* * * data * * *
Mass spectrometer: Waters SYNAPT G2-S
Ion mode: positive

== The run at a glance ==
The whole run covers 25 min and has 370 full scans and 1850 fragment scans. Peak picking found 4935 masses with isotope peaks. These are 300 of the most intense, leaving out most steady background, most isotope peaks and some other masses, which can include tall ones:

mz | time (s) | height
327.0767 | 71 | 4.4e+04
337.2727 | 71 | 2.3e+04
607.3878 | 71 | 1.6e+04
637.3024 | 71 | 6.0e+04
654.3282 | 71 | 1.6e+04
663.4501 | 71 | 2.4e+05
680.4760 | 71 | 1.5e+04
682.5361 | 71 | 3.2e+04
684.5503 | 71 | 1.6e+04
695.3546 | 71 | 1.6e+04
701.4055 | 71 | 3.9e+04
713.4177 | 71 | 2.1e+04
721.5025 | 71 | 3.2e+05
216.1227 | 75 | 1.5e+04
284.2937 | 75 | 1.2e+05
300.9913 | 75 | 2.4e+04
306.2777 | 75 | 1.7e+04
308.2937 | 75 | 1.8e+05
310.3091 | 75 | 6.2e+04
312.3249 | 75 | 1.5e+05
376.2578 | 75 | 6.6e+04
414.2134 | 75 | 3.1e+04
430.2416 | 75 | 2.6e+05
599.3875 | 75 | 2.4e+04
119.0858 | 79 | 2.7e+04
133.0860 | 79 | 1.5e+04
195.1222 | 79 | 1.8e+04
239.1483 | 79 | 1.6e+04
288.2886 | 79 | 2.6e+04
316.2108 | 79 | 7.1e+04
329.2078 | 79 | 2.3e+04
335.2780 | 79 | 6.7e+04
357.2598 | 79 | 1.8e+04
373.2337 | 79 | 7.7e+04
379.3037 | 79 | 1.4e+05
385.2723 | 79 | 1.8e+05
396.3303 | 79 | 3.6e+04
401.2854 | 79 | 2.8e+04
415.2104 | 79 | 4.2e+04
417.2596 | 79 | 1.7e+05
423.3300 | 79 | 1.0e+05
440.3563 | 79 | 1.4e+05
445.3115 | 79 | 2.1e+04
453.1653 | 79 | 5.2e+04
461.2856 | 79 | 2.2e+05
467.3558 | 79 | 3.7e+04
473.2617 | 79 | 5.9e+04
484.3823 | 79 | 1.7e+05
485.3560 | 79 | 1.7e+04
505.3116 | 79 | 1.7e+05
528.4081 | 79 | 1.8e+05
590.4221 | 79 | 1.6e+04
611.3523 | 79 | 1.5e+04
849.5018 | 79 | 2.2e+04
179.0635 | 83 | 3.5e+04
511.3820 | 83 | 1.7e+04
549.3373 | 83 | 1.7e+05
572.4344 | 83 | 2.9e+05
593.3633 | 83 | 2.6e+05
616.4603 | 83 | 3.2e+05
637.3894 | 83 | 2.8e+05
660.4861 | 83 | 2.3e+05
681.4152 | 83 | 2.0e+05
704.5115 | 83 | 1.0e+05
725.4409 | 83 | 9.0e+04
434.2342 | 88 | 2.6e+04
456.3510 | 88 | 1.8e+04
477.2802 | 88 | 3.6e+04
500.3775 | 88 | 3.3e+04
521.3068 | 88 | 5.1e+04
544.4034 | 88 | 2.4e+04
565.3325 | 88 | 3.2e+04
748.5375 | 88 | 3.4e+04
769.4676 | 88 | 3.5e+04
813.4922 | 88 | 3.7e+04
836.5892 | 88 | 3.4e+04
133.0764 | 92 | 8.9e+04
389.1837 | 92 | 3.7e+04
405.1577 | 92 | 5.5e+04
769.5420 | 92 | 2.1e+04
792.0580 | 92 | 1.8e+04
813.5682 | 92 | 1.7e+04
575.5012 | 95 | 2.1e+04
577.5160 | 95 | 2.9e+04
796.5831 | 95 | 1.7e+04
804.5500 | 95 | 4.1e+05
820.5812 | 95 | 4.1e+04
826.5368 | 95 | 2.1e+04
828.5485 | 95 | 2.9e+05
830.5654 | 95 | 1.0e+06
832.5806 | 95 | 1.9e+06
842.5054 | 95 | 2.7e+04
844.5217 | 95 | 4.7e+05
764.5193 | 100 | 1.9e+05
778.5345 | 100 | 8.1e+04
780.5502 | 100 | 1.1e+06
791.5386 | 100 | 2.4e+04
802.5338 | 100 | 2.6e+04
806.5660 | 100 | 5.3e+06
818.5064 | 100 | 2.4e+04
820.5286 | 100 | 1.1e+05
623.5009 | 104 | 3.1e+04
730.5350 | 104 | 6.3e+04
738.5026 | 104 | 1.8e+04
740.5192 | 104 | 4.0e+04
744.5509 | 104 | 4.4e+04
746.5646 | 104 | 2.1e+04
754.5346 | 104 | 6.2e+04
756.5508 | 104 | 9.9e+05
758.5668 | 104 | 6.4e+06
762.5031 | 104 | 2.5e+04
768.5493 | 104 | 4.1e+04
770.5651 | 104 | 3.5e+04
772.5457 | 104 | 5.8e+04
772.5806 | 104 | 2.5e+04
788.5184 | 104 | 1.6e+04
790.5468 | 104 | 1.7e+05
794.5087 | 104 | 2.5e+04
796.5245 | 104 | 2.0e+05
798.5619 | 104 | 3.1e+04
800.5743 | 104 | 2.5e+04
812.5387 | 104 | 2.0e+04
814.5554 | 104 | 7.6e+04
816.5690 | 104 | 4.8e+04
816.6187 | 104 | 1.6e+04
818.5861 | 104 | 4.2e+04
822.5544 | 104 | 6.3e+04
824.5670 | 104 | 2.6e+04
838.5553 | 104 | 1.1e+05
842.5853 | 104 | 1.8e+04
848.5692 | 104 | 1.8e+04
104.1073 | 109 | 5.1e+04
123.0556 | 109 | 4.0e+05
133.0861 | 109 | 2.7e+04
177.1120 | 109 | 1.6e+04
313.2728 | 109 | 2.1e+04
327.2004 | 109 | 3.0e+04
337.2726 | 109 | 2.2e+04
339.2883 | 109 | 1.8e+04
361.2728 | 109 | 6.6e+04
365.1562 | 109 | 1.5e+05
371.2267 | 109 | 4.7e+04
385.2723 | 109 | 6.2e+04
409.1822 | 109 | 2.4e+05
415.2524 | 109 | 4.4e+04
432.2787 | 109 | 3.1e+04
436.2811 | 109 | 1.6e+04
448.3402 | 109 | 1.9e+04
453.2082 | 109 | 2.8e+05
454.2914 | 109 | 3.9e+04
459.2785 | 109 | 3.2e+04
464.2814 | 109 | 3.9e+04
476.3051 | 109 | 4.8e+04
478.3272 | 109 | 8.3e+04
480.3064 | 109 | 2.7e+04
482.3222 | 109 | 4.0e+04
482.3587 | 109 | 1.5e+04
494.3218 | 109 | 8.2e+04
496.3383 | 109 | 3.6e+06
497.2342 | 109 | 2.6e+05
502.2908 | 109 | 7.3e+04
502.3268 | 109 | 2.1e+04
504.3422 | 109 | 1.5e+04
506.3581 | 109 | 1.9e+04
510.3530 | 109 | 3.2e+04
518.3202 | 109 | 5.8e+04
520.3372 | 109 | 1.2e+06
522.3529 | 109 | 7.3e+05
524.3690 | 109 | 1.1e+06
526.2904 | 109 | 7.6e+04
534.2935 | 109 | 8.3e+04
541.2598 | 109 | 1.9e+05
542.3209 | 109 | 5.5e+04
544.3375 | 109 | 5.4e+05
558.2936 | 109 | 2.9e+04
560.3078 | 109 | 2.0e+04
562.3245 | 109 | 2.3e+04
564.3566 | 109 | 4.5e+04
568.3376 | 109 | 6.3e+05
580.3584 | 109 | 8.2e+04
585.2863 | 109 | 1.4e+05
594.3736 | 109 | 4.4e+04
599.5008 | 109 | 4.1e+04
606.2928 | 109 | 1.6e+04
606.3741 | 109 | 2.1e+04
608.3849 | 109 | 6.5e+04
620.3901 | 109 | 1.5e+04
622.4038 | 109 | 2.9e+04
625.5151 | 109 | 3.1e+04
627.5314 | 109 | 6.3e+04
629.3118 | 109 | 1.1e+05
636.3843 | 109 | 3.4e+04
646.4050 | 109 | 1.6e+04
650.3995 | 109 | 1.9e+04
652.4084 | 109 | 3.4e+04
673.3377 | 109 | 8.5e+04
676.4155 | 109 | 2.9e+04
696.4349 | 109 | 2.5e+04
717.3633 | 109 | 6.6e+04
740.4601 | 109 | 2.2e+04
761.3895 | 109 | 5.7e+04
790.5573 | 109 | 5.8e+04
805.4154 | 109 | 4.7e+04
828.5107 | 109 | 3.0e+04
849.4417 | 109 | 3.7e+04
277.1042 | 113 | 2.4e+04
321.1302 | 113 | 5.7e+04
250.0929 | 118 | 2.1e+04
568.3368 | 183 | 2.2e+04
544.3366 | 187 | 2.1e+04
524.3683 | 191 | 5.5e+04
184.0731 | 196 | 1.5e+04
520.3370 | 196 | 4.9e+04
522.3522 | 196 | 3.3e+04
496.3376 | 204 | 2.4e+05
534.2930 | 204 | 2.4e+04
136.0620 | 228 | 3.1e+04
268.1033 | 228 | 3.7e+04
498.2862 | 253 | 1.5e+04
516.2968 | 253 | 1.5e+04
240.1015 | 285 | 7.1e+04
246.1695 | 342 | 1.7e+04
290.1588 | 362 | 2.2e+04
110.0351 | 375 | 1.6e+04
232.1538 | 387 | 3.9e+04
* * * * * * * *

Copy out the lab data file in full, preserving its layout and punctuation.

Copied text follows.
Mass spectrometer: Waters SYNAPT G2-S
Ion mode: positive

== The run at a glance ==
The whole run covers 25 min and has 370 full scans and 1850 fragment scans. Peak picking found 4935 masses with isotope peaks. These are 300 of the most intense, leaving out most steady background, most isotope peaks and some other masses, which can include tall ones:

mz | time (s) | height
327.0767 | 71 | 4.4e+04
337.2727 | 71 | 2.3e+04
607.3878 | 71 | 1.6e+04
637.3024 | 71 | 6.0e+04
654.3282 | 71 | 1.6e+04
663.4501 | 71 | 2.4e+05
680.4760 | 71 | 1.5e+04
682.5361 | 71 | 3.2e+04
684.5503 | 71 | 1.6e+04
695.3546 | 71 | 1.6e+04
701.4055 | 71 | 3.9e+04
713.4177 | 71 | 2.1e+04
721.5025 | 71 | 3.2e+05
216.1227 | 75 | 1.5e+04
284.2937 | 75 | 1.2e+05
300.9913 | 75 | 2.4e+04
306.2777 | 75 | 1.7e+04
308.2937 | 75 | 1.8e+05
310.3091 | 75 | 6.2e+04
312.3249 | 75 | 1.5e+05
376.2578 | 75 | 6.6e+04
414.2134 | 75 | 3.1e+04
430.2416 | 75 | 2.6e+05
599.3875 | 75 | 2.4e+04
119.0858 | 79 | 2.7e+04
133.0860 | 79 | 1.5e+04
195.1222 | 79 | 1.8e+04
239.1483 | 79 | 1.6e+04
288.2886 | 79 | 2.6e+04
316.2108 | 79 | 7.1e+04
329.2078 | 79 | 2.3e+04
335.2780 | 79 | 6.7e+04
357.2598 | 79 | 1.8e+04
373.2337 | 79 | 7.7e+04
379.3037 | 79 | 1.4e+05
385.2723 | 79 | 1.8e+05
396.3303 | 79 | 3.6e+04
401.2854 | 79 | 2.8e+04
415.2104 | 79 | 4.2e+04
417.2596 | 79 | 1.7e+05
423.3300 | 79 | 1.0e+05
440.3563 | 79 | 1.4e+05
445.3115 | 79 | 2.1e+04
453.1653 | 79 | 5.2e+04
461.2856 | 79 | 2.2e+05
467.3558 | 79 | 3.7e+04
473.2617 | 79 | 5.9e+04
484.3823 | 79 | 1.7e+05
485.3560 | 79 | 1.7e+04
505.3116 | 79 | 1.7e+05
528.4081 | 79 | 1.8e+05
590.4221 | 79 | 1.6e+04
611.3523 | 79 | 1.5e+04
849.5018 | 79 | 2.2e+04
179.0635 | 83 | 3.5e+04
511.3820 | 83 | 1.7e+04
549.3373 | 83 | 1.7e+05
572.4344 | 83 | 2.9e+05
593.3633 | 83 | 2.6e+05
616.4603 | 83 | 3.2e+05
637.3894 | 83 | 2.8e+05
660.4861 | 83 | 2.3e+05
681.4152 | 83 | 2.0e+05
704.5115 | 83 | 1.0e+05
725.4409 | 83 | 9.0e+04
434.2342 | 88 | 2.6e+04
456.3510 | 88 | 1.8e+04
477.2802 | 88 | 3.6e+04
500.3775 | 88 | 3.3e+04
521.3068 | 88 | 5.1e+04
544.4034 | 88 | 2.4e+04
565.3325 | 88 | 3.2e+04
748.5375 | 88 | 3.4e+04
769.4676 | 88 | 3.5e+04
813.4922 | 88 | 3.7e+04
836.5892 | 88 | 3.4e+04
133.0764 | 92 | 8.9e+04
389.1837 | 92 | 3.7e+04
405.1577 | 92 | 5.5e+04
769.5420 | 92 | 2.1e+04
792.0580 | 92 | 1.8e+04
813.5682 | 92 | 1.7e+04
575.5012 | 95 | 2.1e+04
577.5160 | 95 | 2.9e+04
796.5831 | 95 | 1.7e+04
804.5500 | 95 | 4.1e+05
820.5812 | 95 | 4.1e+04
826.5368 | 95 | 2.1e+04
828.5485 | 95 | 2.9e+05
830.5654 | 95 | 1.0e+06
832.5806 | 95 | 1.9e+06
842.5054 | 95 | 2.7e+04
844.5217 | 95 | 4.7e+05
764.5193 | 100 | 1.9e+05
778.5345 | 100 | 8.1e+04
780.5502 | 100 | 1.1e+06
791.5386 | 100 | 2.4e+04
802.5338 | 100 | 2.6e+04
806.5660 | 100 | 5.3e+06
818.5064 | 100 | 2.4e+04
820.5286 | 100 | 1.1e+05
623.5009 | 104 | 3.1e+04
730.5350 | 104 | 6.3e+04
738.5026 | 104 | 1.8e+04
740.5192 | 104 | 4.0e+04
744.5509 | 104 | 4.4e+04
746.5646 | 104 | 2.1e+04
754.5346 | 104 | 6.2e+04
756.5508 | 104 | 9.9e+05
758.5668 | 104 | 6.4e+06
762.5031 | 104 | 2.5e+04
768.5493 | 104 | 4.1e+04
770.5651 | 104 | 3.5e+04
772.5457 | 104 | 5.8e+04
772.5806 | 104 | 2.5e+04
788.5184 | 104 | 1.6e+04
790.5468 | 104 | 1.7e+05
794.5087 | 104 | 2.5e+04
796.5245 | 104 | 2.0e+05
798.5619 | 104 | 3.1e+04
800.5743 | 104 | 2.5e+04
812.5387 | 104 | 2.0e+04
814.5554 | 104 | 7.6e+04
816.5690 | 104 | 4.8e+04
816.6187 | 104 | 1.6e+04
818.5861 | 104 | 4.2e+04
822.5544 | 104 | 6.3e+04
824.5670 | 104 | 2.6e+04
838.5553 | 104 | 1.1e+05
842.5853 | 104 | 1.8e+04
848.5692 | 104 | 1.8e+04
104.1073 | 109 | 5.1e+04
123.0556 | 109 | 4.0e+05
133.0861 | 109 | 2.7e+04
177.1120 | 109 | 1.6e+04
313.2728 | 109 | 2.1e+04
327.2004 | 109 | 3.0e+04
337.2726 | 109 | 2.2e+04
339.2883 | 109 | 1.8e+04
361.2728 | 109 | 6.6e+04
365.1562 | 109 | 1.5e+05
371.2267 | 109 | 4.7e+04
385.2723 | 109 | 6.2e+04
409.1822 | 109 | 2.4e+05
415.2524 | 109 | 4.4e+04
432.2787 | 109 | 3.1e+04
436.2811 | 109 | 1.6e+04
448.3402 | 109 | 1.9e+04
453.2082 | 109 | 2.8e+05
454.2914 | 109 | 3.9e+04
459.2785 | 109 | 3.2e+04
464.2814 | 109 | 3.9e+04
476.3051 | 109 | 4.8e+04
478.3272 | 109 | 8.3e+04
480.3064 | 109 | 2.7e+04
482.3222 | 109 | 4.0e+04
482.3587 | 109 | 1.5e+04
494.3218 | 109 | 8.2e+04
496.3383 | 109 | 3.6e+06
497.2342 | 109 | 2.6e+05
502.2908 | 109 | 7.3e+04
502.3268 | 109 | 2.1e+04
504.3422 | 109 | 1.5e+04
506.3581 | 109 | 1.9e+04
510.3530 | 109 | 3.2e+04
518.3202 | 109 | 5.8e+04
520.3372 | 109 | 1.2e+06
522.3529 | 109 | 7.3e+05
524.3690 | 109 | 1.1e+06
526.2904 | 109 | 7.6e+04
534.2935 | 109 | 8.3e+04
541.2598 | 109 | 1.9e+05
542.3209 | 109 | 5.5e+04
544.3375 | 109 | 5.4e+05
558.2936 | 109 | 2.9e+04
560.3078 | 109 | 2.0e+04
562.3245 | 109 | 2.3e+04
564.3566 | 109 | 4.5e+04
568.3376 | 109 | 6.3e+05
580.3584 | 109 | 8.2e+04
585.2863 | 109 | 1.4e+05
594.3736 | 109 | 4.4e+04
599.5008 | 109 | 4.1e+04
606.2928 | 109 | 1.6e+04
606.3741 | 109 | 2.1e+04
608.3849 | 109 | 6.5e+04
620.3901 | 109 | 1.5e+04
622.4038 | 109 | 2.9e+04
625.5151 | 109 | 3.1e+04
627.5314 | 109 | 6.3e+04
629.3118 | 109 | 1.1e+05
636.3843 | 109 | 3.4e+04
646.4050 | 109 | 1.6e+04
650.3995 | 109 | 1.9e+04
652.4084 | 109 | 3.4e+04
673.3377 | 109 | 8.5e+04
676.4155 | 109 | 2.9e+04
696.4349 | 109 | 2.5e+04
717.3633 | 109 | 6.6e+04
740.4601 | 109 | 2.2e+04
761.3895 | 109 | 5.7e+04
790.5573 | 109 | 5.8e+04
805.4154 | 109 | 4.7e+04
828.5107 | 109 | 3.0e+04
849.4417 | 109 | 3.7e+04
277.1042 | 113 | 2.4e+04
321.1302 | 113 | 5.7e+04
250.0929 | 118 | 2.1e+04
568.3368 | 183 | 2.2e+04
544.3366 | 187 | 2.1e+04
524.3683 | 191 | 5.5e+04
184.0731 | 196 | 1.5e+04
520.3370 | 196 | 4.9e+04
522.3522 | 196 | 3.3e+04
496.3376 | 204 | 2.4e+05
534.2930 | 204 | 2.4e+04
136.0620 | 228 | 3.1e+04
268.1033 | 228 | 3.7e+04
498.2862 | 253 | 1.5e+04
516.2968 | 253 | 1.5e+04
240.1015 | 285 | 7.1e+04
246.1695 | 342 | 1.7e+04
290.1588 | 362 | 2.2e+04
110.0351 | 375 | 1.6e+04
232.1538 | 387 | 3.9e+04